We’re moving forward with the project to the point that we need to pin down just how the service will work, so we know exactly what we’re building.
Within the framework of Agile software development, this phase of the project consists of writing user stories. With a service like this one, this phase consists of writing a lot of user stories. Each of the index cards on this very large wall is at least one user story (some are epic user stories, which, as the name suggests, means they need some breaking down):
User stories are short statements that describe what users want to do. Each user story specifies which type of user we are talking about (for example, an administrator versus an unregistered user) and then says what they want to do. Each also includes acceptance criteria — how we will know the goal of the user story has been met. Here’s an example:
As an SME, I want to report an internationalisation success story. [Acceptance criteria: success story must be attached to company name]
As you can probably surmise, the user story process is a long one, and the more you want your service to do, the longer the process takes! Last week we pulled together a group that included both UKTI representatives and Made by Many folks, and we got to work on the first round of user stories.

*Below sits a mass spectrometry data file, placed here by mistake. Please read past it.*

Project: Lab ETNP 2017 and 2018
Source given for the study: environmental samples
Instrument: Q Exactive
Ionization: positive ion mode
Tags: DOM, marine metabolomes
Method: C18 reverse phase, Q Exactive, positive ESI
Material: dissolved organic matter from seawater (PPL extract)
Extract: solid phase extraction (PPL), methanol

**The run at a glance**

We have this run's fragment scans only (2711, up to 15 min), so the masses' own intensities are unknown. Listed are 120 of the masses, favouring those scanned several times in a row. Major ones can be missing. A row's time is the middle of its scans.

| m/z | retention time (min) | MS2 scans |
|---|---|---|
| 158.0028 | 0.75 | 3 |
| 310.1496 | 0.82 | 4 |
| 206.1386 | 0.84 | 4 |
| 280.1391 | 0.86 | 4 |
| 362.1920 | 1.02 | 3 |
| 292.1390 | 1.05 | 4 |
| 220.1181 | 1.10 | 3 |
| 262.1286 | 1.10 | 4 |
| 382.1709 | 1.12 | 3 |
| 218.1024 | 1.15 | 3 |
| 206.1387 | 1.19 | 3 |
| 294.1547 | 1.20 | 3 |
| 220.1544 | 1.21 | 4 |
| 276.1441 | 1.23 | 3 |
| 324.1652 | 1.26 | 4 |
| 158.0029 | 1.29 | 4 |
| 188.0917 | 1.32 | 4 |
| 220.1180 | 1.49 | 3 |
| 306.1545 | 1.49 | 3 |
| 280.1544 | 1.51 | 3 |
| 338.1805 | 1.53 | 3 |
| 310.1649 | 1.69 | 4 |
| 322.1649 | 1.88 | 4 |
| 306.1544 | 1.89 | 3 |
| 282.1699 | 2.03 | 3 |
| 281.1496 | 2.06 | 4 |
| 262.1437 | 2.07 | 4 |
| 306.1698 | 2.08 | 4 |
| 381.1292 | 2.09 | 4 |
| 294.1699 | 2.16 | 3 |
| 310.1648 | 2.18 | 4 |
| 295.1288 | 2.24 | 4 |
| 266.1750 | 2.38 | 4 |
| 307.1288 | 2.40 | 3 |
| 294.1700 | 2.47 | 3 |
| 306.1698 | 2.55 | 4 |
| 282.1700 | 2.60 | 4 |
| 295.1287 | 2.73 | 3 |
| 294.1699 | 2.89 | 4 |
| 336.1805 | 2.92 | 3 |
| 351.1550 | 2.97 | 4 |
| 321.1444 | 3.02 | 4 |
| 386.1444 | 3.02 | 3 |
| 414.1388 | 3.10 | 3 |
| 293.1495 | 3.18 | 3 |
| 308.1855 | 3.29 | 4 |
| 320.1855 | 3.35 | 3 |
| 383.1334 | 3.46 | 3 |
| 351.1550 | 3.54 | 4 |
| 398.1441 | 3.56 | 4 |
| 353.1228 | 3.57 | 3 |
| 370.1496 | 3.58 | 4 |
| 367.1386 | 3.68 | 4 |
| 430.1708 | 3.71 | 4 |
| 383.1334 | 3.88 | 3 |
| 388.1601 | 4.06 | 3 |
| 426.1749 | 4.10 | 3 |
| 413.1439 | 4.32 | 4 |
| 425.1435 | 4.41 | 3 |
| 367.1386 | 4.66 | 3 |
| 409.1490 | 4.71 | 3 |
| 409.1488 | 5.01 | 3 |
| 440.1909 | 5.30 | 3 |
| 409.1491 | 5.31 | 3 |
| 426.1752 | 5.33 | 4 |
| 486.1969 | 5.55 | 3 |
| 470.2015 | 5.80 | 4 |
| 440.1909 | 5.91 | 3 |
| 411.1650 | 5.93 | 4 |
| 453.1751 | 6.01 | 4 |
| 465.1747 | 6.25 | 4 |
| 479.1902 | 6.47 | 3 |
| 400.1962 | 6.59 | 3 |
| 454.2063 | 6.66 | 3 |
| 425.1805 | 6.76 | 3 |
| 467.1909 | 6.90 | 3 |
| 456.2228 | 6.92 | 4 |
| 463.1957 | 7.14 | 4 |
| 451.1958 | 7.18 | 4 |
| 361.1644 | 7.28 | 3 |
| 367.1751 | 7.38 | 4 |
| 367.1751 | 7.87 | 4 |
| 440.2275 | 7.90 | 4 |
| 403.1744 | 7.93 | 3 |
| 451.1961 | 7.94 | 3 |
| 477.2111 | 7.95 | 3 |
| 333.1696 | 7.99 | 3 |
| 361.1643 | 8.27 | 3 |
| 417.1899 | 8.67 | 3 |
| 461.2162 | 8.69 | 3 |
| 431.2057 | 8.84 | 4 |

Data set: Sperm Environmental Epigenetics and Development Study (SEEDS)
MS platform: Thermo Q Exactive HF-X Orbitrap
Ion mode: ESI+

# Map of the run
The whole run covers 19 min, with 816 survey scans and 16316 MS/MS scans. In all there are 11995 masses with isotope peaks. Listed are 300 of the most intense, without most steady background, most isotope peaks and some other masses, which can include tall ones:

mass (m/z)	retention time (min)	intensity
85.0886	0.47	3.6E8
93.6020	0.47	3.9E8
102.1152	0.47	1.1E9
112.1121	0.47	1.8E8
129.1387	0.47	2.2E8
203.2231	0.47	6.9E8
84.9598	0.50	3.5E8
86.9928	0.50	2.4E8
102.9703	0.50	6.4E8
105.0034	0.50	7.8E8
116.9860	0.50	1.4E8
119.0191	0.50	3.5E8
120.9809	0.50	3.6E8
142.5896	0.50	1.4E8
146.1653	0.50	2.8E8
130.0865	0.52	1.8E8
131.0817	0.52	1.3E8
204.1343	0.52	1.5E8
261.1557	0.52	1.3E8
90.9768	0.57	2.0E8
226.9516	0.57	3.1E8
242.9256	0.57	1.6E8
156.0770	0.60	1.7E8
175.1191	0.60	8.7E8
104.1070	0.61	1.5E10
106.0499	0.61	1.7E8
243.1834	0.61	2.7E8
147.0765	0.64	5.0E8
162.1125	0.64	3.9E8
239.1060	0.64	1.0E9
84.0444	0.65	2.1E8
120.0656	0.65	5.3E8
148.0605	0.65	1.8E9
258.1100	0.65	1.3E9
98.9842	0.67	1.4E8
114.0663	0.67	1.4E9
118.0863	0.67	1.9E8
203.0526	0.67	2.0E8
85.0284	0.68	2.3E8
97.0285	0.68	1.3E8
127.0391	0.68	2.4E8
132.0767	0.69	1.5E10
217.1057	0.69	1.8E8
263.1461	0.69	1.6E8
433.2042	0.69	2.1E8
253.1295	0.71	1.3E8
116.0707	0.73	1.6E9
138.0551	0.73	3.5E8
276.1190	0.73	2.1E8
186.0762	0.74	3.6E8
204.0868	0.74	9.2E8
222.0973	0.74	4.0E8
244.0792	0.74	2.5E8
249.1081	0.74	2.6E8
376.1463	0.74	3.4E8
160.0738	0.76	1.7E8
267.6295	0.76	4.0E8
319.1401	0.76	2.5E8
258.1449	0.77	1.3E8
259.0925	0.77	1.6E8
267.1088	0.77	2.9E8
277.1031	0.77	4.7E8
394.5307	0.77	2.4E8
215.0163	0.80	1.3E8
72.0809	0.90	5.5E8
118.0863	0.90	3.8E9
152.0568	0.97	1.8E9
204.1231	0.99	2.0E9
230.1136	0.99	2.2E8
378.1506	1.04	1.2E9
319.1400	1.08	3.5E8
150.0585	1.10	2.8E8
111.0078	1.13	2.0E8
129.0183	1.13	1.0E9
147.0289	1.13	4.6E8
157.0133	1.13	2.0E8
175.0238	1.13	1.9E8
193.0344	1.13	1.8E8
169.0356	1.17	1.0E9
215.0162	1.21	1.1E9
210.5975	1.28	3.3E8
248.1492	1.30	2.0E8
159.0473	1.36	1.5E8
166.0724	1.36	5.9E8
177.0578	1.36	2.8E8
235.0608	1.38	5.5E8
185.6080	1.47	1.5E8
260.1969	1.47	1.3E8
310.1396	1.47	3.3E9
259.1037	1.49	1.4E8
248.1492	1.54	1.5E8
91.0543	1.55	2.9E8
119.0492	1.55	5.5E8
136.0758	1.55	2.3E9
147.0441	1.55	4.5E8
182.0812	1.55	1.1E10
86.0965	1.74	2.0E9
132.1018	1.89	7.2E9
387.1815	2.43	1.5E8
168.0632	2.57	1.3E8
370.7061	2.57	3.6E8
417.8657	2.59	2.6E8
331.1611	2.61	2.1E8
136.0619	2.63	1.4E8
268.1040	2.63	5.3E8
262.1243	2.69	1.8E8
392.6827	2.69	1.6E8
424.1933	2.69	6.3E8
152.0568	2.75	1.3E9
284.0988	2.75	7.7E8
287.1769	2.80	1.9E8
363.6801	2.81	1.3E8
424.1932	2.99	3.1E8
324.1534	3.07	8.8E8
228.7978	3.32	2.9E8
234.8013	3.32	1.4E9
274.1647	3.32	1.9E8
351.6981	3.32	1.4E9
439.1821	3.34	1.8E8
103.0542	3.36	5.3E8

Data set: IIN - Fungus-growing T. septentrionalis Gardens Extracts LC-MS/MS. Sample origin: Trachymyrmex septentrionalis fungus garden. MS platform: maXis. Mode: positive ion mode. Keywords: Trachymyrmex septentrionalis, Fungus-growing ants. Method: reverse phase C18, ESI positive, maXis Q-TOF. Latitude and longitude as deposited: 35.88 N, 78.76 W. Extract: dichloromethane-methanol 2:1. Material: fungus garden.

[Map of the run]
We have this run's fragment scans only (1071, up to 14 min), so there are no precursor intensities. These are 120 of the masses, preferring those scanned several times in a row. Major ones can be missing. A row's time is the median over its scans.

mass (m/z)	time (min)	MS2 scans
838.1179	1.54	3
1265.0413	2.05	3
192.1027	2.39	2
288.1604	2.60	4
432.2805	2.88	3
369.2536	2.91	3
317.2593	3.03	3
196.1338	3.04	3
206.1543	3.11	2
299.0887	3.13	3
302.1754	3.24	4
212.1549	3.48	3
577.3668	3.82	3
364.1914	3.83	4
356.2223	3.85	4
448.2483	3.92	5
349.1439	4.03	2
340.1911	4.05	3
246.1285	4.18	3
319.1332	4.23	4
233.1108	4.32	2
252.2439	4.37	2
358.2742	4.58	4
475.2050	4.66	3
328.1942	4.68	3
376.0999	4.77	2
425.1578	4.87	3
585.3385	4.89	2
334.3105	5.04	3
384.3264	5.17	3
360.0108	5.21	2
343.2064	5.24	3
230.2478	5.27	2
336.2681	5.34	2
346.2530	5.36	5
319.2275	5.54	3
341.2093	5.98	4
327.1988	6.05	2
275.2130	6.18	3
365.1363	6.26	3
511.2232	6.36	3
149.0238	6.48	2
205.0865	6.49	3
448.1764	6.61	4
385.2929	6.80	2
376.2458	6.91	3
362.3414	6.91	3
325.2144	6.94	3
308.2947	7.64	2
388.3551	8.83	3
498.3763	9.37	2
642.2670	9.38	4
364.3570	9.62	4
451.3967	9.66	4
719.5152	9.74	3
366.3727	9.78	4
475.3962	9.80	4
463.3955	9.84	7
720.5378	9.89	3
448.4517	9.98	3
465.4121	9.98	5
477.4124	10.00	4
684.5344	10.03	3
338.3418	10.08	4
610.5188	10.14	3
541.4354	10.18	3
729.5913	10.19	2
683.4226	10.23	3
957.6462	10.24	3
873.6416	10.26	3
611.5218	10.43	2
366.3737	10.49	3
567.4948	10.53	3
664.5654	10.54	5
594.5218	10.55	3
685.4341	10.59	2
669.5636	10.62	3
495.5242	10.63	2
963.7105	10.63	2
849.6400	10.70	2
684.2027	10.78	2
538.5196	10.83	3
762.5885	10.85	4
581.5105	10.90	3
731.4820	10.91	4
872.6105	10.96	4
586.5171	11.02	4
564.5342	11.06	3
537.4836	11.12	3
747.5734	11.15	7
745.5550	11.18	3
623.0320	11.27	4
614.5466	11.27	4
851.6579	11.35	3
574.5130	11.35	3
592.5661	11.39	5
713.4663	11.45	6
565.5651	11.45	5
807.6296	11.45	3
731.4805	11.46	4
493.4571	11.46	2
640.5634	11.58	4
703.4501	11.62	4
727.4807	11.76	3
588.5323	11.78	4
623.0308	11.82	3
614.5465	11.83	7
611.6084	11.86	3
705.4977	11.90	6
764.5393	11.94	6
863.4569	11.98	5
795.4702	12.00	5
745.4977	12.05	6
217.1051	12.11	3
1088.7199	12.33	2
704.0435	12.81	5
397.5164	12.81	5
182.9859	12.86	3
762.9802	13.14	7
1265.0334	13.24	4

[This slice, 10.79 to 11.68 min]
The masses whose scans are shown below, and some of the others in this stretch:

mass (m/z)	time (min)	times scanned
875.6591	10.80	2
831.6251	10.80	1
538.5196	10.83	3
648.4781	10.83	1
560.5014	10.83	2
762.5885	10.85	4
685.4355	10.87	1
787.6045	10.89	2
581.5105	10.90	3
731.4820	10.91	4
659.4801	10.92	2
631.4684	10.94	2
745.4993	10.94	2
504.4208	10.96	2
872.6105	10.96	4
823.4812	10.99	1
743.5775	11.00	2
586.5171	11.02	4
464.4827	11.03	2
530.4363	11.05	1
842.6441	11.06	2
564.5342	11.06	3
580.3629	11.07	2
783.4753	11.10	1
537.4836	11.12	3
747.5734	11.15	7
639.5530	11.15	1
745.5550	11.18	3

We made some headway on the project but the work is nowhere near done. Over the coming weeks we’ll continue generating new user stories and refining the ones we have until we are satisfied they are all clear and complete. From there we will estimate each (how much effort they take) and then prioritise them. The goal is to structure work so we release working software sooner than later, and then improve on or add to it in an iterative way.
We should be able to post more user stories in a more readable format in the next couple of weeks… we just need to work through a two-inch stack of index cards first!
Made by Many arrived back from Austin on Thursday after five days of rather intense thought and debate at SXSWi.
I attended a range of sessions on communication, cross-channel storytelling, creativity, and so on. One of the things I noticed over the course of the conference was the development of several themes. I don’t think this was a deliberate move by speakers and organisers; rather, I think the community as a whole is talking about these things right now.